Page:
Our Mother Tongue
When the English tongue we speak
Why is break not rhymed with beak?
Will you tell me why it's true
We say sew but likewise few?
And the maker of a verse
Cannot rhyme his horse with worse,
Beard sounds not the same as heard,
Lord is different from word.
Cow is like bow and low like bow,
Shoe is never rhymed with foe.
Think of hose and close and lose
And of goose, but yet of choose,
Think of comb and tomb and bomb,
Doll and roll and home and some.
Then there's bough and cough and dough,
Thought and laugh, broach and bow.
And since pay is rhymed with say,
Why not paid with said, I pray?
We have blood and food and good,
Mould is not pronounced like could.
Wherefore done, but gone and lone?
Is there any reason known?
And in short it seems to me
Sounds and letters just don't agree!
I take it you already know
Of tough and bough and cough and dough"
Others may stumble, but not you,
At hiccough, thorough, laugh and through?
Well done: And now you wish, perhaps
To learn of less familiar traps?
Beware of heard, a dreadful word
That looks like beard and sounds like bird,
And dead: it's said like bed not bead-
For goodness sake don't call it deed.
Watch out for meat and great and threat
They rhyme with suite and straight and debt.
A moth is not a moth in mother
Nor both in bother, broth in brother,
And here is not a match for there,
Nor dear and fear for bear and pear,
And then there's dose and rose and lose -
Just look them up - and goose and choose,
And cork and work and card and ward,
And front and font and word and sword,
And do and go and thwart and cart -
Come, come I've hardly made a start!
A dreadful language? Man alive
And yet I'd mastered it by five!
from Kahlil Gibran
Here I am, beautiful Death.
Receive my spirit, reality of my dreams
and substance of my hopes.
Embrace me, beloved of my soul, for you
are merciful and will not abandon me.
You are the messenger of the gods.
You are the right hand of truth.
Leave me not.
How long have I sought you without finding,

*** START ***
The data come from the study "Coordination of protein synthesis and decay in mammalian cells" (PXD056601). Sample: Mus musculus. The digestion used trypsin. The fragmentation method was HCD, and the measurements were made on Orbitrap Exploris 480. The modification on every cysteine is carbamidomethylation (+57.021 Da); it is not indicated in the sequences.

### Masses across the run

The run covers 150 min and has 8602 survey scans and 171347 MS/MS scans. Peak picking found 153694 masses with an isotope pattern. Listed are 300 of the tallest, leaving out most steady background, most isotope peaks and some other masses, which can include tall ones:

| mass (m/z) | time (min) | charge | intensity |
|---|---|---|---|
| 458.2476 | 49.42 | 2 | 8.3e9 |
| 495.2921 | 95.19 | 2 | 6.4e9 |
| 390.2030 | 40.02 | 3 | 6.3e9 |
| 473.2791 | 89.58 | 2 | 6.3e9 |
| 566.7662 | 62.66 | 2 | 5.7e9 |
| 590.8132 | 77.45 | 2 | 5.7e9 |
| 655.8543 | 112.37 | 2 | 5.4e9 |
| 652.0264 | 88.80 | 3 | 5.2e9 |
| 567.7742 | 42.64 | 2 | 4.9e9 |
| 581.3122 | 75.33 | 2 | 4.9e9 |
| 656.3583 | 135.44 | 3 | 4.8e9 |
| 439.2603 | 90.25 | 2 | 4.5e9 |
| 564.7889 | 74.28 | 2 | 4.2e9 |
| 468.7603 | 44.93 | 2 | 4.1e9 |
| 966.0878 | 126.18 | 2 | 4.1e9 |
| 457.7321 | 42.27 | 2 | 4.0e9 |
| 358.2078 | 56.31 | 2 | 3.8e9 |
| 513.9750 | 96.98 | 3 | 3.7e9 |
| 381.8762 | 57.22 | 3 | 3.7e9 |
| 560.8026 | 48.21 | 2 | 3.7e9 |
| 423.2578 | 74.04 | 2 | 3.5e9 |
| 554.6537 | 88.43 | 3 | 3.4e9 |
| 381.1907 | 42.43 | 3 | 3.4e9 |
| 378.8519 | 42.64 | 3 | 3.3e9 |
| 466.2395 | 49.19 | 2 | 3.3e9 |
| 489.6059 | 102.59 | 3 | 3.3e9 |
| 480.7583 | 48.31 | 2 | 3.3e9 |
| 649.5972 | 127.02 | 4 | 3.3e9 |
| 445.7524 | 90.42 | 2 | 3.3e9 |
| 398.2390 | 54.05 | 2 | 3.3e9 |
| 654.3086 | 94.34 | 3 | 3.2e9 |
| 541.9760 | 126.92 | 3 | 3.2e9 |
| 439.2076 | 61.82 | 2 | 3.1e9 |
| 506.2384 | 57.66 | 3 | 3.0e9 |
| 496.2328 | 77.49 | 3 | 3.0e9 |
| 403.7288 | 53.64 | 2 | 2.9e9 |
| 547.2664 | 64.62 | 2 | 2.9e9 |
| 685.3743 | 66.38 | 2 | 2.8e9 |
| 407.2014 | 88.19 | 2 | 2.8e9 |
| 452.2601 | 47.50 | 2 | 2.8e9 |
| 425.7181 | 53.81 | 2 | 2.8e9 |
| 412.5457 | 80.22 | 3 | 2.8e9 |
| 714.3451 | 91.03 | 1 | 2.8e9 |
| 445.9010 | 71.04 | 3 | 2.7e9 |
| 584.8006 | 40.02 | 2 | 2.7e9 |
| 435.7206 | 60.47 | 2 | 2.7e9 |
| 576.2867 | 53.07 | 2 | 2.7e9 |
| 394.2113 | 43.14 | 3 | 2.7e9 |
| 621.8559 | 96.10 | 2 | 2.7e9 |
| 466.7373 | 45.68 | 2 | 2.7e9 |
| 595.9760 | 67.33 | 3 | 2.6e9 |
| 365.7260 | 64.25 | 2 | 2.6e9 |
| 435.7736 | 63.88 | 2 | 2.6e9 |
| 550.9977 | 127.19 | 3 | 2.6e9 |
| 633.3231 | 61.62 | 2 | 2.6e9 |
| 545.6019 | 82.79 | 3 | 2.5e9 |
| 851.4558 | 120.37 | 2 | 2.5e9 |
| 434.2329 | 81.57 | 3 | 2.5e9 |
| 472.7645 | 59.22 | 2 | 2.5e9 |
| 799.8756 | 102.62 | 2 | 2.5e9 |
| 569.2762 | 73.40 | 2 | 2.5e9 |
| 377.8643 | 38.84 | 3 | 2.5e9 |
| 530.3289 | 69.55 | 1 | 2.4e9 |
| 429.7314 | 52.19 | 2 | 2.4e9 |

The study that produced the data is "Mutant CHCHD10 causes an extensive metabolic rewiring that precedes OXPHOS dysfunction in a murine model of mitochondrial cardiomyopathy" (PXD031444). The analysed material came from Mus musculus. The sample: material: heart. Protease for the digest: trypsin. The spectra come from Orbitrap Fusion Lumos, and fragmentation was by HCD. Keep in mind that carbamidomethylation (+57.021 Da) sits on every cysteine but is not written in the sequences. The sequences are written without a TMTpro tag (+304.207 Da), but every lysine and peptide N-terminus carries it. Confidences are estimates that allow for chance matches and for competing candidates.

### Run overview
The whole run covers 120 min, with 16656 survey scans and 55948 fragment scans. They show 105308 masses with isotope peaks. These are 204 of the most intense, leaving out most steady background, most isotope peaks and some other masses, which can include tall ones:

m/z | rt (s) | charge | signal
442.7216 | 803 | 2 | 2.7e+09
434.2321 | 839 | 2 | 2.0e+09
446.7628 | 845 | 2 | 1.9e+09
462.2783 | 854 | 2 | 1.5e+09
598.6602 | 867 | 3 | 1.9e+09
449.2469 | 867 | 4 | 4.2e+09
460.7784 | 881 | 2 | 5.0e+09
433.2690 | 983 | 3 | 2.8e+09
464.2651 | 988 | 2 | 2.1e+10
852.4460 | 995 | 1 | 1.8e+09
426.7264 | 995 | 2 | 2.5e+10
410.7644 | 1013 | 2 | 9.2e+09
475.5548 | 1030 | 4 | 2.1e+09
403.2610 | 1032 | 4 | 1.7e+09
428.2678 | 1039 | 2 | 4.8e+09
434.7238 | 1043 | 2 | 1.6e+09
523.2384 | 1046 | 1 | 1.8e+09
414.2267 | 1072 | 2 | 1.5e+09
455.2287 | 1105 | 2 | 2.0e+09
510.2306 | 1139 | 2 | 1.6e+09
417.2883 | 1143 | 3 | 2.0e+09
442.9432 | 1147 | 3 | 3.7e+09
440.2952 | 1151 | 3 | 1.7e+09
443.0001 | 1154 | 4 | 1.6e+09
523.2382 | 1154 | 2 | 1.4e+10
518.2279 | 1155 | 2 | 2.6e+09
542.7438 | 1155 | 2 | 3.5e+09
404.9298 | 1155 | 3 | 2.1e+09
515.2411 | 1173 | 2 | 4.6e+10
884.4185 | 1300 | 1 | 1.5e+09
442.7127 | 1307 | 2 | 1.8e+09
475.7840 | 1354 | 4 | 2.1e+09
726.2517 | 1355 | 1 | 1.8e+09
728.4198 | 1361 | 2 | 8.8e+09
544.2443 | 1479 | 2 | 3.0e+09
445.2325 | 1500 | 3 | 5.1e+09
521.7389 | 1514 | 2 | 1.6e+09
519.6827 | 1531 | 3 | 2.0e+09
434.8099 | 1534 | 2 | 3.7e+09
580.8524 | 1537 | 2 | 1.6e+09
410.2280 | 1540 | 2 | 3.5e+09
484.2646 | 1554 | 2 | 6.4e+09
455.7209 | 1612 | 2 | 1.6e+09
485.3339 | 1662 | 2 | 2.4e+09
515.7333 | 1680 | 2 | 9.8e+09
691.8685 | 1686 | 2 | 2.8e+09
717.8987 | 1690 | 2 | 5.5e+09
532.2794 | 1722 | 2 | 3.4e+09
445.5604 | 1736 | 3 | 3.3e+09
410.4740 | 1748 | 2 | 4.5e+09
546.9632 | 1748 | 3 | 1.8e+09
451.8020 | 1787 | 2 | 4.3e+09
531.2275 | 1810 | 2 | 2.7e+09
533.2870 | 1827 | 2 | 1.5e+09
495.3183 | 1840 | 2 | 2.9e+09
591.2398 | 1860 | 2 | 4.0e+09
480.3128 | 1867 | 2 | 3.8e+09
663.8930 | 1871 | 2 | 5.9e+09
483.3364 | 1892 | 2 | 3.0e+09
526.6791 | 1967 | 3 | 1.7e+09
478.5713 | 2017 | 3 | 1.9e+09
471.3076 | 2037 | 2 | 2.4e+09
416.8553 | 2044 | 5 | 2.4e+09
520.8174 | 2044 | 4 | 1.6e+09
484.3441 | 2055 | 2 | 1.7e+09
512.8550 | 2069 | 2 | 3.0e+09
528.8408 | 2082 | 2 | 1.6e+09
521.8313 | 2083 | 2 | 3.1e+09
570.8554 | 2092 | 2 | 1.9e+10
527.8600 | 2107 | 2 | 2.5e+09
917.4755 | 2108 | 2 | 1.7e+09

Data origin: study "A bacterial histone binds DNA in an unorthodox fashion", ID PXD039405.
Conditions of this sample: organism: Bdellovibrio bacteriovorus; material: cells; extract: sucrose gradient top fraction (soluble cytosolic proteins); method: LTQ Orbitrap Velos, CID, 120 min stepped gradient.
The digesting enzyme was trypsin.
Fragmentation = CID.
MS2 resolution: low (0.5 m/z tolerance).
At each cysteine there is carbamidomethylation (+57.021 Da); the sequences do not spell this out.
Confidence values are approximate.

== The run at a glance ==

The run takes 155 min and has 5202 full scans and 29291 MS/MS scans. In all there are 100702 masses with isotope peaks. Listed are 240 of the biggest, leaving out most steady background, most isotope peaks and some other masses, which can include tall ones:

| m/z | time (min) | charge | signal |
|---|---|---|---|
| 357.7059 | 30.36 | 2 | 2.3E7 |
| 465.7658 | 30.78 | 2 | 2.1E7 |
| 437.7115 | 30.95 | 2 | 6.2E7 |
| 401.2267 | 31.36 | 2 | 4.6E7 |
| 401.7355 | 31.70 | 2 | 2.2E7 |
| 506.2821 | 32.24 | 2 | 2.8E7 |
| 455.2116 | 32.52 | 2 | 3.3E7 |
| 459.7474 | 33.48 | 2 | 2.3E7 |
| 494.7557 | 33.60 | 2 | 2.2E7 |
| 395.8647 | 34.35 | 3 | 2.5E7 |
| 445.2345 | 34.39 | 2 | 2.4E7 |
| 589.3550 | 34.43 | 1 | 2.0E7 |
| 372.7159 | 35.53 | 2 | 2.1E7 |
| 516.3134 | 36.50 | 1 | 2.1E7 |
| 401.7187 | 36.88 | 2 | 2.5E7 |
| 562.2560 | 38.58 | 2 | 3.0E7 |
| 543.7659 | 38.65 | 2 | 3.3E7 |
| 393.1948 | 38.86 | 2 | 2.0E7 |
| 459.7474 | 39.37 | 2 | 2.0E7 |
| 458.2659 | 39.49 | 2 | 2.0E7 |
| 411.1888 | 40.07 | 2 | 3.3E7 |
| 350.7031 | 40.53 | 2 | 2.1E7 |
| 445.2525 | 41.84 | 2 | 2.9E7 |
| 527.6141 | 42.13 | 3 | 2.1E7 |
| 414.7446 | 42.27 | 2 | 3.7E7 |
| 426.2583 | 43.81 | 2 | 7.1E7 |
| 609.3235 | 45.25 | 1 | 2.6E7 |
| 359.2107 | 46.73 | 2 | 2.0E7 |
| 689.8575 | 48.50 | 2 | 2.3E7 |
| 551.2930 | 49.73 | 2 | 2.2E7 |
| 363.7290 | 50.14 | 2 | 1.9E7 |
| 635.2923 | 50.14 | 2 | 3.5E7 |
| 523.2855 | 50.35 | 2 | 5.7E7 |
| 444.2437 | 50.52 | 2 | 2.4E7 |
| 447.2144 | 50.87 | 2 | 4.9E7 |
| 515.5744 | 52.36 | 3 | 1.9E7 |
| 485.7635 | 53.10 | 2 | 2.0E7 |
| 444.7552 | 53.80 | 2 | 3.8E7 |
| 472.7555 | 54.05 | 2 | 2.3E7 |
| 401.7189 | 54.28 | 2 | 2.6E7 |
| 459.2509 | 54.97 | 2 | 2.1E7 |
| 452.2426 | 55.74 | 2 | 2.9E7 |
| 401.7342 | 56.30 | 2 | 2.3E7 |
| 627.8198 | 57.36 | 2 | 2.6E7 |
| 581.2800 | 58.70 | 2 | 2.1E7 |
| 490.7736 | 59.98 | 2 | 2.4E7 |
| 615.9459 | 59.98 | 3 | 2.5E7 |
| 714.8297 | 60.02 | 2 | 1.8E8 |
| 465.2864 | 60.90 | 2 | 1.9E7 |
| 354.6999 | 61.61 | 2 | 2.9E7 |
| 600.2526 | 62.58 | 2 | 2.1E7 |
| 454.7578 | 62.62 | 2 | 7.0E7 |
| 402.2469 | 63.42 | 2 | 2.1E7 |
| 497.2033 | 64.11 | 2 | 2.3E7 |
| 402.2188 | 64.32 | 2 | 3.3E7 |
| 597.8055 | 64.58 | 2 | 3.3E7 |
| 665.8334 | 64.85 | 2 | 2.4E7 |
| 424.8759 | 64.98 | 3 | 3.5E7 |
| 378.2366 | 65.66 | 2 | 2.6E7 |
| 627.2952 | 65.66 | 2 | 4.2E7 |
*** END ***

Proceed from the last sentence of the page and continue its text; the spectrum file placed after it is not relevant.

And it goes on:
and called upon you, and you hearkened not!
But now you have heard me, therefore
do not meet my love with shunning.
Embrace my soul, my beloved Death.
For Rudolf Steiner
translated by M.H.
Just as a man, on a dreary day, may forget the sun,
though ceaselessly it shines and radiates,
so may we on a dreary day be forgetful of you,
until again, and even yet again,
sheltered and blinded we must rediscover
how inexhaustibly and on, and on, and on
your solar spirit
on us, dark wanderers, shines.
King of the Elements, Love Father of Bliss
In my pilgrimage from airt to airt
May each evil be a good to me
May each sorrow be a joy to me
And may thy son my foster brother be
And may thy son my foster brother be.
Holy Spirit of light
I a pilgrim throughout the night
Lave my heart pure as the stars
Lave my heart pure as the stars
Nor fear I then the spells of evil
The spells of evil.
Jesu, Son of the Virgin pure
Be thou my pilgrim's staff throughout the lands
Throughout the lands
Thy love in all my thoughts
They likeness in my face
May my heart warm to others
And thy heart warm to me
For the love of the love of Thee
For the love of the love of Thee.
Standing Before a Gentian Flower
I found the fairest gentian flower
Blooming alone deep down in a cool ravine.
Oh, how its rich blue blossoms shimmered
Up through the dense pine scrub.
Along the well worn path I come
Day by day in my wanderings
Climbing down the ravine
To gaze into the heart of that fair flower...
Beautiful blossom, why do you tremble
So shyly, so in fear before me
In the motionless air?
Is, then, the human eye not worthy
To gaze into a flower face?
Or is the human breath so rank
That it must dim the holy peace
In which you breathe?
Ah, mortal breast is evermore oppressed
By guilt and nagging self reproach, while you, oh blossom,
You rock your petalled crown in heavenly innocence
But do not look upon me with too much reproach!
See, I have this advantage over you:
I have lived,
I have struggled,
I have wept,
I have loved, I have hated,
I have hoped, I have shuddered,
The thorny pricks of agony, of ecstasy
Have burrowed in my flesh.
And all the terrors of Life and of Death
Have flooded through my senses.
I have played with choiring angels
And I have wrestled with demons.
You rest in peace, a dreaming child,
At the hem of God's vast mantle, but I,
I have battled my way to his heart,
I have torn at his veils,
I have called him by his name,
I have climbed up
On a ladder of sighs
And I have shouted in his ear: h a v e m e r c y!
Oh flower, you are hallowed,
Blessed and pure,
But does not the shattering stroke of fate
Hallow and bless by its touch?
Oh do not look upon me with too much reproach,
You quiet dreamer:
I have lived, I have suffered!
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